A german prince is to sell one of the most important pieces of his country's Renaissance art to pay £8m inheritance tax.
Donatus, Prince of Hesse, is proposing to sell the 16th-century masterpiece known as The Darmstadt Madonna by Hans Holbein the Younger (1497-1543) to settle the bill.
The work, often described as the northern counterpart to the painting by Raphael known as The Sistine Madonna, could be worth £70m on the open market, although the precise value is complicated by state rules forbidding its removal from Germany. The state of Hesse has imposed an export bar because of its rarity and because its association with the country goes back more than a century and a half. Germany has no equivalent of the British and French systems of paying tax with works of art, nor does it have an independent tribunal to decide the value of a piece that may not leave the country.
The Darmstadt Madonna was painted for Jacob Meyer, a Swiss soldier and banker and a mayor of Basle, in 1526. It shows a Madonna of Mercy, with her cape spread over Meyer's family. Meyer is depicted with all his wives and children, living and dead.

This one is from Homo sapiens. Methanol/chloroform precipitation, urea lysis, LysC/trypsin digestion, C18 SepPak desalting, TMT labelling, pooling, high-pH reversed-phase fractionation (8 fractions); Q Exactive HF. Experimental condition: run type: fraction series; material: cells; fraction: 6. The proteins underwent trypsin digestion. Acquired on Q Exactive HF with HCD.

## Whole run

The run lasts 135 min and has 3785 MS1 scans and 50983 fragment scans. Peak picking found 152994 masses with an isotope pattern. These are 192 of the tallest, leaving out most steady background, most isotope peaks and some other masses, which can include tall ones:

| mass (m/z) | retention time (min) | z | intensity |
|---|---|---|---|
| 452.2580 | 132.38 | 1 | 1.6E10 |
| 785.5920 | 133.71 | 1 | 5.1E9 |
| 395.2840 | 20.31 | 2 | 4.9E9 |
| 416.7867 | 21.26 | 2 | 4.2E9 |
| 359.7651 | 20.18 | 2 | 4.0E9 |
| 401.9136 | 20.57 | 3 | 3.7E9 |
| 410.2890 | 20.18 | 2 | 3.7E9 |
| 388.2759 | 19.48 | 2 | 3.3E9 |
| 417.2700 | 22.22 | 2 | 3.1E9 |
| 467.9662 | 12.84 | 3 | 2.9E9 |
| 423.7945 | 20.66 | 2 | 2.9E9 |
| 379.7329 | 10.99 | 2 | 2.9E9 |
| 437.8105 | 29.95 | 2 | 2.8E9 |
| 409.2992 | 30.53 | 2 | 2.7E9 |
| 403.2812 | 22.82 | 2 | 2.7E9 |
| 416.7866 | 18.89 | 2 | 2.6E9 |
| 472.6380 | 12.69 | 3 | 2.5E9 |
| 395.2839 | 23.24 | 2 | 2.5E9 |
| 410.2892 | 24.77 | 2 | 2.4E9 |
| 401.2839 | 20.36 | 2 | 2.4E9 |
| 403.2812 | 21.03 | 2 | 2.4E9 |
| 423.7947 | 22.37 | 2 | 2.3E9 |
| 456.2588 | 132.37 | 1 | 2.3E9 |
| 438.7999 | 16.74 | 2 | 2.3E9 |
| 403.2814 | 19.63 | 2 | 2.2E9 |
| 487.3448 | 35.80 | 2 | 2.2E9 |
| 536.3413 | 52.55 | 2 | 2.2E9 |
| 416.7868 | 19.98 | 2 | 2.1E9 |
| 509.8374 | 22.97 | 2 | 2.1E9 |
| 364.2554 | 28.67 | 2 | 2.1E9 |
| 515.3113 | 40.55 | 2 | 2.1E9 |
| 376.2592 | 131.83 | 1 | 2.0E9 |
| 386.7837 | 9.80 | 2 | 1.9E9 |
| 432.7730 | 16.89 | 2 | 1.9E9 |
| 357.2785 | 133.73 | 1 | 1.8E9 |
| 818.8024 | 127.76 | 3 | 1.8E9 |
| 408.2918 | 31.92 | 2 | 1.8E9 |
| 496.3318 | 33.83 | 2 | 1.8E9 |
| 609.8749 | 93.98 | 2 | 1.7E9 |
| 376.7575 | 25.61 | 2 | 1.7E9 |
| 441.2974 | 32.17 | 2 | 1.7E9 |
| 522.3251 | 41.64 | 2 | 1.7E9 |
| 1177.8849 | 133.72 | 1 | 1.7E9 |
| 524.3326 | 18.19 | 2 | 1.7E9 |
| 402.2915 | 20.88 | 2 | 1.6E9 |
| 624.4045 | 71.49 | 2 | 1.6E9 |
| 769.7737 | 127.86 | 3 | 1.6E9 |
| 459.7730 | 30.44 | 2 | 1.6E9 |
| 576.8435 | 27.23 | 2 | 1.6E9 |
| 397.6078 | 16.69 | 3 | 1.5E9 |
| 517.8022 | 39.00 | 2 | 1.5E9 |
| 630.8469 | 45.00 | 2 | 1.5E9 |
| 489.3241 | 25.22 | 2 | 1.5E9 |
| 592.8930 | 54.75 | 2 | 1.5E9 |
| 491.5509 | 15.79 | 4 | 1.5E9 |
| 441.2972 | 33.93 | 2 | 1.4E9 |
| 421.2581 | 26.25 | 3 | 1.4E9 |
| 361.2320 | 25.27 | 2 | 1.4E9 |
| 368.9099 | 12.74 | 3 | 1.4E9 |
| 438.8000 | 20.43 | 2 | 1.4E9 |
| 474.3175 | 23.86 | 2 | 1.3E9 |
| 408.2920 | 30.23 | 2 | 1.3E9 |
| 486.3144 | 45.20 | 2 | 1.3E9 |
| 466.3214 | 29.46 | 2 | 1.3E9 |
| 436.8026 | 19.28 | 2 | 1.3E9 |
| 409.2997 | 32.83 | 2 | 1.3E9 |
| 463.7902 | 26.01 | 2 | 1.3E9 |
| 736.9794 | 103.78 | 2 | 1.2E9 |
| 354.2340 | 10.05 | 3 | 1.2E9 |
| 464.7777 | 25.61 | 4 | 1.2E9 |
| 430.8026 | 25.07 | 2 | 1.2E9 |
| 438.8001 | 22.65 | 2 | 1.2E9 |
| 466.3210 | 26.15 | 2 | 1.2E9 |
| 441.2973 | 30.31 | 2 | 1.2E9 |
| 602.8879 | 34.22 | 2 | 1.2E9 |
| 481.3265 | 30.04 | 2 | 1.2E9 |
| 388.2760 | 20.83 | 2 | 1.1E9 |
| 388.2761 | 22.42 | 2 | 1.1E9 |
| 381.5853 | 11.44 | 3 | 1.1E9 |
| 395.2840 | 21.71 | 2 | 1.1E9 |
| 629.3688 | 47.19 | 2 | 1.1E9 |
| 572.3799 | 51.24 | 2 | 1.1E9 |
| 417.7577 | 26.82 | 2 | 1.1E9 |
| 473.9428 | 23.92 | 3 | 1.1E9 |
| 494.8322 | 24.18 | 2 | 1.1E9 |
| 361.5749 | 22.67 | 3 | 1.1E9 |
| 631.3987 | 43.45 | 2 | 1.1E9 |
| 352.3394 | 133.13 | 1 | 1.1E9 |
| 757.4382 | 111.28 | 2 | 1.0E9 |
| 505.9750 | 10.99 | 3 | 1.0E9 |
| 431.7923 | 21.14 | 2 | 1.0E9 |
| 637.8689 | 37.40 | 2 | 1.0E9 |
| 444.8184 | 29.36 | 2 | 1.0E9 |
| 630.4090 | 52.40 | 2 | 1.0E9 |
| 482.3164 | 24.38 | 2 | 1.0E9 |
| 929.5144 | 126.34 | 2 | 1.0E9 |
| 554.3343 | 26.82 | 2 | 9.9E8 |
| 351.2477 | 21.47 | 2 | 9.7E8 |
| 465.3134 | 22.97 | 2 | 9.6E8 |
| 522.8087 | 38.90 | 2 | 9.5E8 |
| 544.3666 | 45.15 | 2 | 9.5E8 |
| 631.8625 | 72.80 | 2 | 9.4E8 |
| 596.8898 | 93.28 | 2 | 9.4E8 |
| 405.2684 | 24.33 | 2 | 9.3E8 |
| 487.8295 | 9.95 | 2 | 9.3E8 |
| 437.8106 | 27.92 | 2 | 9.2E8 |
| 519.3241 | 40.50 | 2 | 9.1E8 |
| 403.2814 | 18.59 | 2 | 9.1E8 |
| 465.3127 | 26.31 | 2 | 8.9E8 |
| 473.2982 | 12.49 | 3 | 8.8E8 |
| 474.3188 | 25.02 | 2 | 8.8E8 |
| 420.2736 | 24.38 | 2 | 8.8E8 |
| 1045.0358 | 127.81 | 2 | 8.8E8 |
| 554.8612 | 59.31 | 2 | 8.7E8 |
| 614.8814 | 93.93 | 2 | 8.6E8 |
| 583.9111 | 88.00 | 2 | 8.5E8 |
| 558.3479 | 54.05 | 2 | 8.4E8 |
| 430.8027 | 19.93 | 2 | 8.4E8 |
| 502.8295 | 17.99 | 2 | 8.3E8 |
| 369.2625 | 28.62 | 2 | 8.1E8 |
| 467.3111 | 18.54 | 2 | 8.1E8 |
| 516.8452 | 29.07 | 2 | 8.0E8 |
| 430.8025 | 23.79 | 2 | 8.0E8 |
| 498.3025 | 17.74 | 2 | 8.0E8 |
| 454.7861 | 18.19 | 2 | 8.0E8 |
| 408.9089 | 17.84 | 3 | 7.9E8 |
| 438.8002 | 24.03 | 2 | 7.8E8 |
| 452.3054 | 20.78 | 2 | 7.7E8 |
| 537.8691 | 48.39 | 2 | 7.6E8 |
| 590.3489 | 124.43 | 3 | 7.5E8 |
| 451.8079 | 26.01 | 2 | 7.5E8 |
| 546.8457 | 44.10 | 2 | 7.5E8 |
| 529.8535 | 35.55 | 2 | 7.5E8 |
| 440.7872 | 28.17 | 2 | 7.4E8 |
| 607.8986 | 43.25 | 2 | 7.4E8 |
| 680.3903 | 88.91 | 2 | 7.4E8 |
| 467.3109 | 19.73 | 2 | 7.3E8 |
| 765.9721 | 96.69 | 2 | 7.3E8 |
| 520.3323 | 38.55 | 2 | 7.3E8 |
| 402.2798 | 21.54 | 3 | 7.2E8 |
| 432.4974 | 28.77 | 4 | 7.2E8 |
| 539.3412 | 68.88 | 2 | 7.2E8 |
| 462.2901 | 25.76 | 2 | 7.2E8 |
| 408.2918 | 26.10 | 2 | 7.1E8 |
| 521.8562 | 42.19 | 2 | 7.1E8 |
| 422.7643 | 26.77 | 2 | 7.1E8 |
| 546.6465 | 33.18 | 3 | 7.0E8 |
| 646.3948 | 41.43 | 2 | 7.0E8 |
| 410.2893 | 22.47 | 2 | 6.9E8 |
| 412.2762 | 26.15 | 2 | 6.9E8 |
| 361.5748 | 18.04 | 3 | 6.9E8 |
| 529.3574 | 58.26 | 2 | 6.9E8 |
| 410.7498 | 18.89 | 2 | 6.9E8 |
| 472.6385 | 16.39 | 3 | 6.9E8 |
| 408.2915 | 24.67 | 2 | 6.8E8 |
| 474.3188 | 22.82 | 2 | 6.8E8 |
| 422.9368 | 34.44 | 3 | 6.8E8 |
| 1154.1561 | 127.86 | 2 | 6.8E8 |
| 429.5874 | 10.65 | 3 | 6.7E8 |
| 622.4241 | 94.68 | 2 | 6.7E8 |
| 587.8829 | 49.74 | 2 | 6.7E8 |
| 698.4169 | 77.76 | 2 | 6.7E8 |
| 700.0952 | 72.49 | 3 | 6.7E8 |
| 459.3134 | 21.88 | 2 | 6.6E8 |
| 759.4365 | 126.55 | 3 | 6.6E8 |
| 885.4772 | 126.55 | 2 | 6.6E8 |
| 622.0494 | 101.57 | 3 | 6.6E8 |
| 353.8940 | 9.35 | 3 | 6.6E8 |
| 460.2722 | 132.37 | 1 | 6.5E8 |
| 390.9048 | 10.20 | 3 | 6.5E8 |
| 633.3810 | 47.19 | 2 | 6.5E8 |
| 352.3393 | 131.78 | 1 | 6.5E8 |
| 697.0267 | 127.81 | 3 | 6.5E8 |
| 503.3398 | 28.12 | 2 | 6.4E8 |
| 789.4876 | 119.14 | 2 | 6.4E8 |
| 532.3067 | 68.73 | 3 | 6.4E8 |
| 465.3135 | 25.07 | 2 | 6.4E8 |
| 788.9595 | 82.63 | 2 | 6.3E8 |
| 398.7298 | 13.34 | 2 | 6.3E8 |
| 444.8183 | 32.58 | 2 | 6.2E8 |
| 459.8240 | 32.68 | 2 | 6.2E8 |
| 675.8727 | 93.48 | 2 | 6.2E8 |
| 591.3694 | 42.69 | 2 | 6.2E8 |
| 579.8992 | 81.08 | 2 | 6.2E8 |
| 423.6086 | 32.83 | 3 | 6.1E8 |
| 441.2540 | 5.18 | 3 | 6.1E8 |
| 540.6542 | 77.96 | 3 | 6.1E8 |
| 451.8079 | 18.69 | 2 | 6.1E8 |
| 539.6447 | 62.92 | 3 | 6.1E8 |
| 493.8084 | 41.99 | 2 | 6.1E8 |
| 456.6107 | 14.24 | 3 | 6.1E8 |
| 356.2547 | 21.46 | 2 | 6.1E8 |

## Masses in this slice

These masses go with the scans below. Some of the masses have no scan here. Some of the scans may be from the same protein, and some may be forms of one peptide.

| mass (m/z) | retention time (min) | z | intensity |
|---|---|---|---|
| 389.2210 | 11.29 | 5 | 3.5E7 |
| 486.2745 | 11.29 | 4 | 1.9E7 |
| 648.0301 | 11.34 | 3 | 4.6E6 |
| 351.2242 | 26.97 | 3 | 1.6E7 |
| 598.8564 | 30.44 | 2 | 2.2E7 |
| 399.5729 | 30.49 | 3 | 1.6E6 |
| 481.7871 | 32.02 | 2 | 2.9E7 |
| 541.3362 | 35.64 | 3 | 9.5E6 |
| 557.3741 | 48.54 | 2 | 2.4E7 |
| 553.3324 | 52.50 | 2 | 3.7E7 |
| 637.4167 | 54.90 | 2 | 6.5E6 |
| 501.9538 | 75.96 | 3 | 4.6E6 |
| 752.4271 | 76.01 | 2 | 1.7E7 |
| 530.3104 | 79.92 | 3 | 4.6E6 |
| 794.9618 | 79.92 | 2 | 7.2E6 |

The painting passed into the hands of the Prussian royal family, and arrived in Darmstadt by marriage between the Prussian and Hesse royal families in the 19th century. It has been held in the town's castle, now a museum, for 150 years. Bettina John, director of the museum, said: "This is one of the most important paintings of the German Renaissance. It is one of Hans Holbein's masterpieces and one of his most important religious works."
The reason for the sale is reported to be the death five years ago of the last of the southern branch of the Hesse family, Princess Margaret of Hesse, and the consequent merger of all its holdings with the northern, Kassel, branch of the family. It has occasionally been shown abroad, such as in the post-war years when it returned to Basle on loan in exchange for the Swiss taking care of undernourished Darmstadt children.Reuse content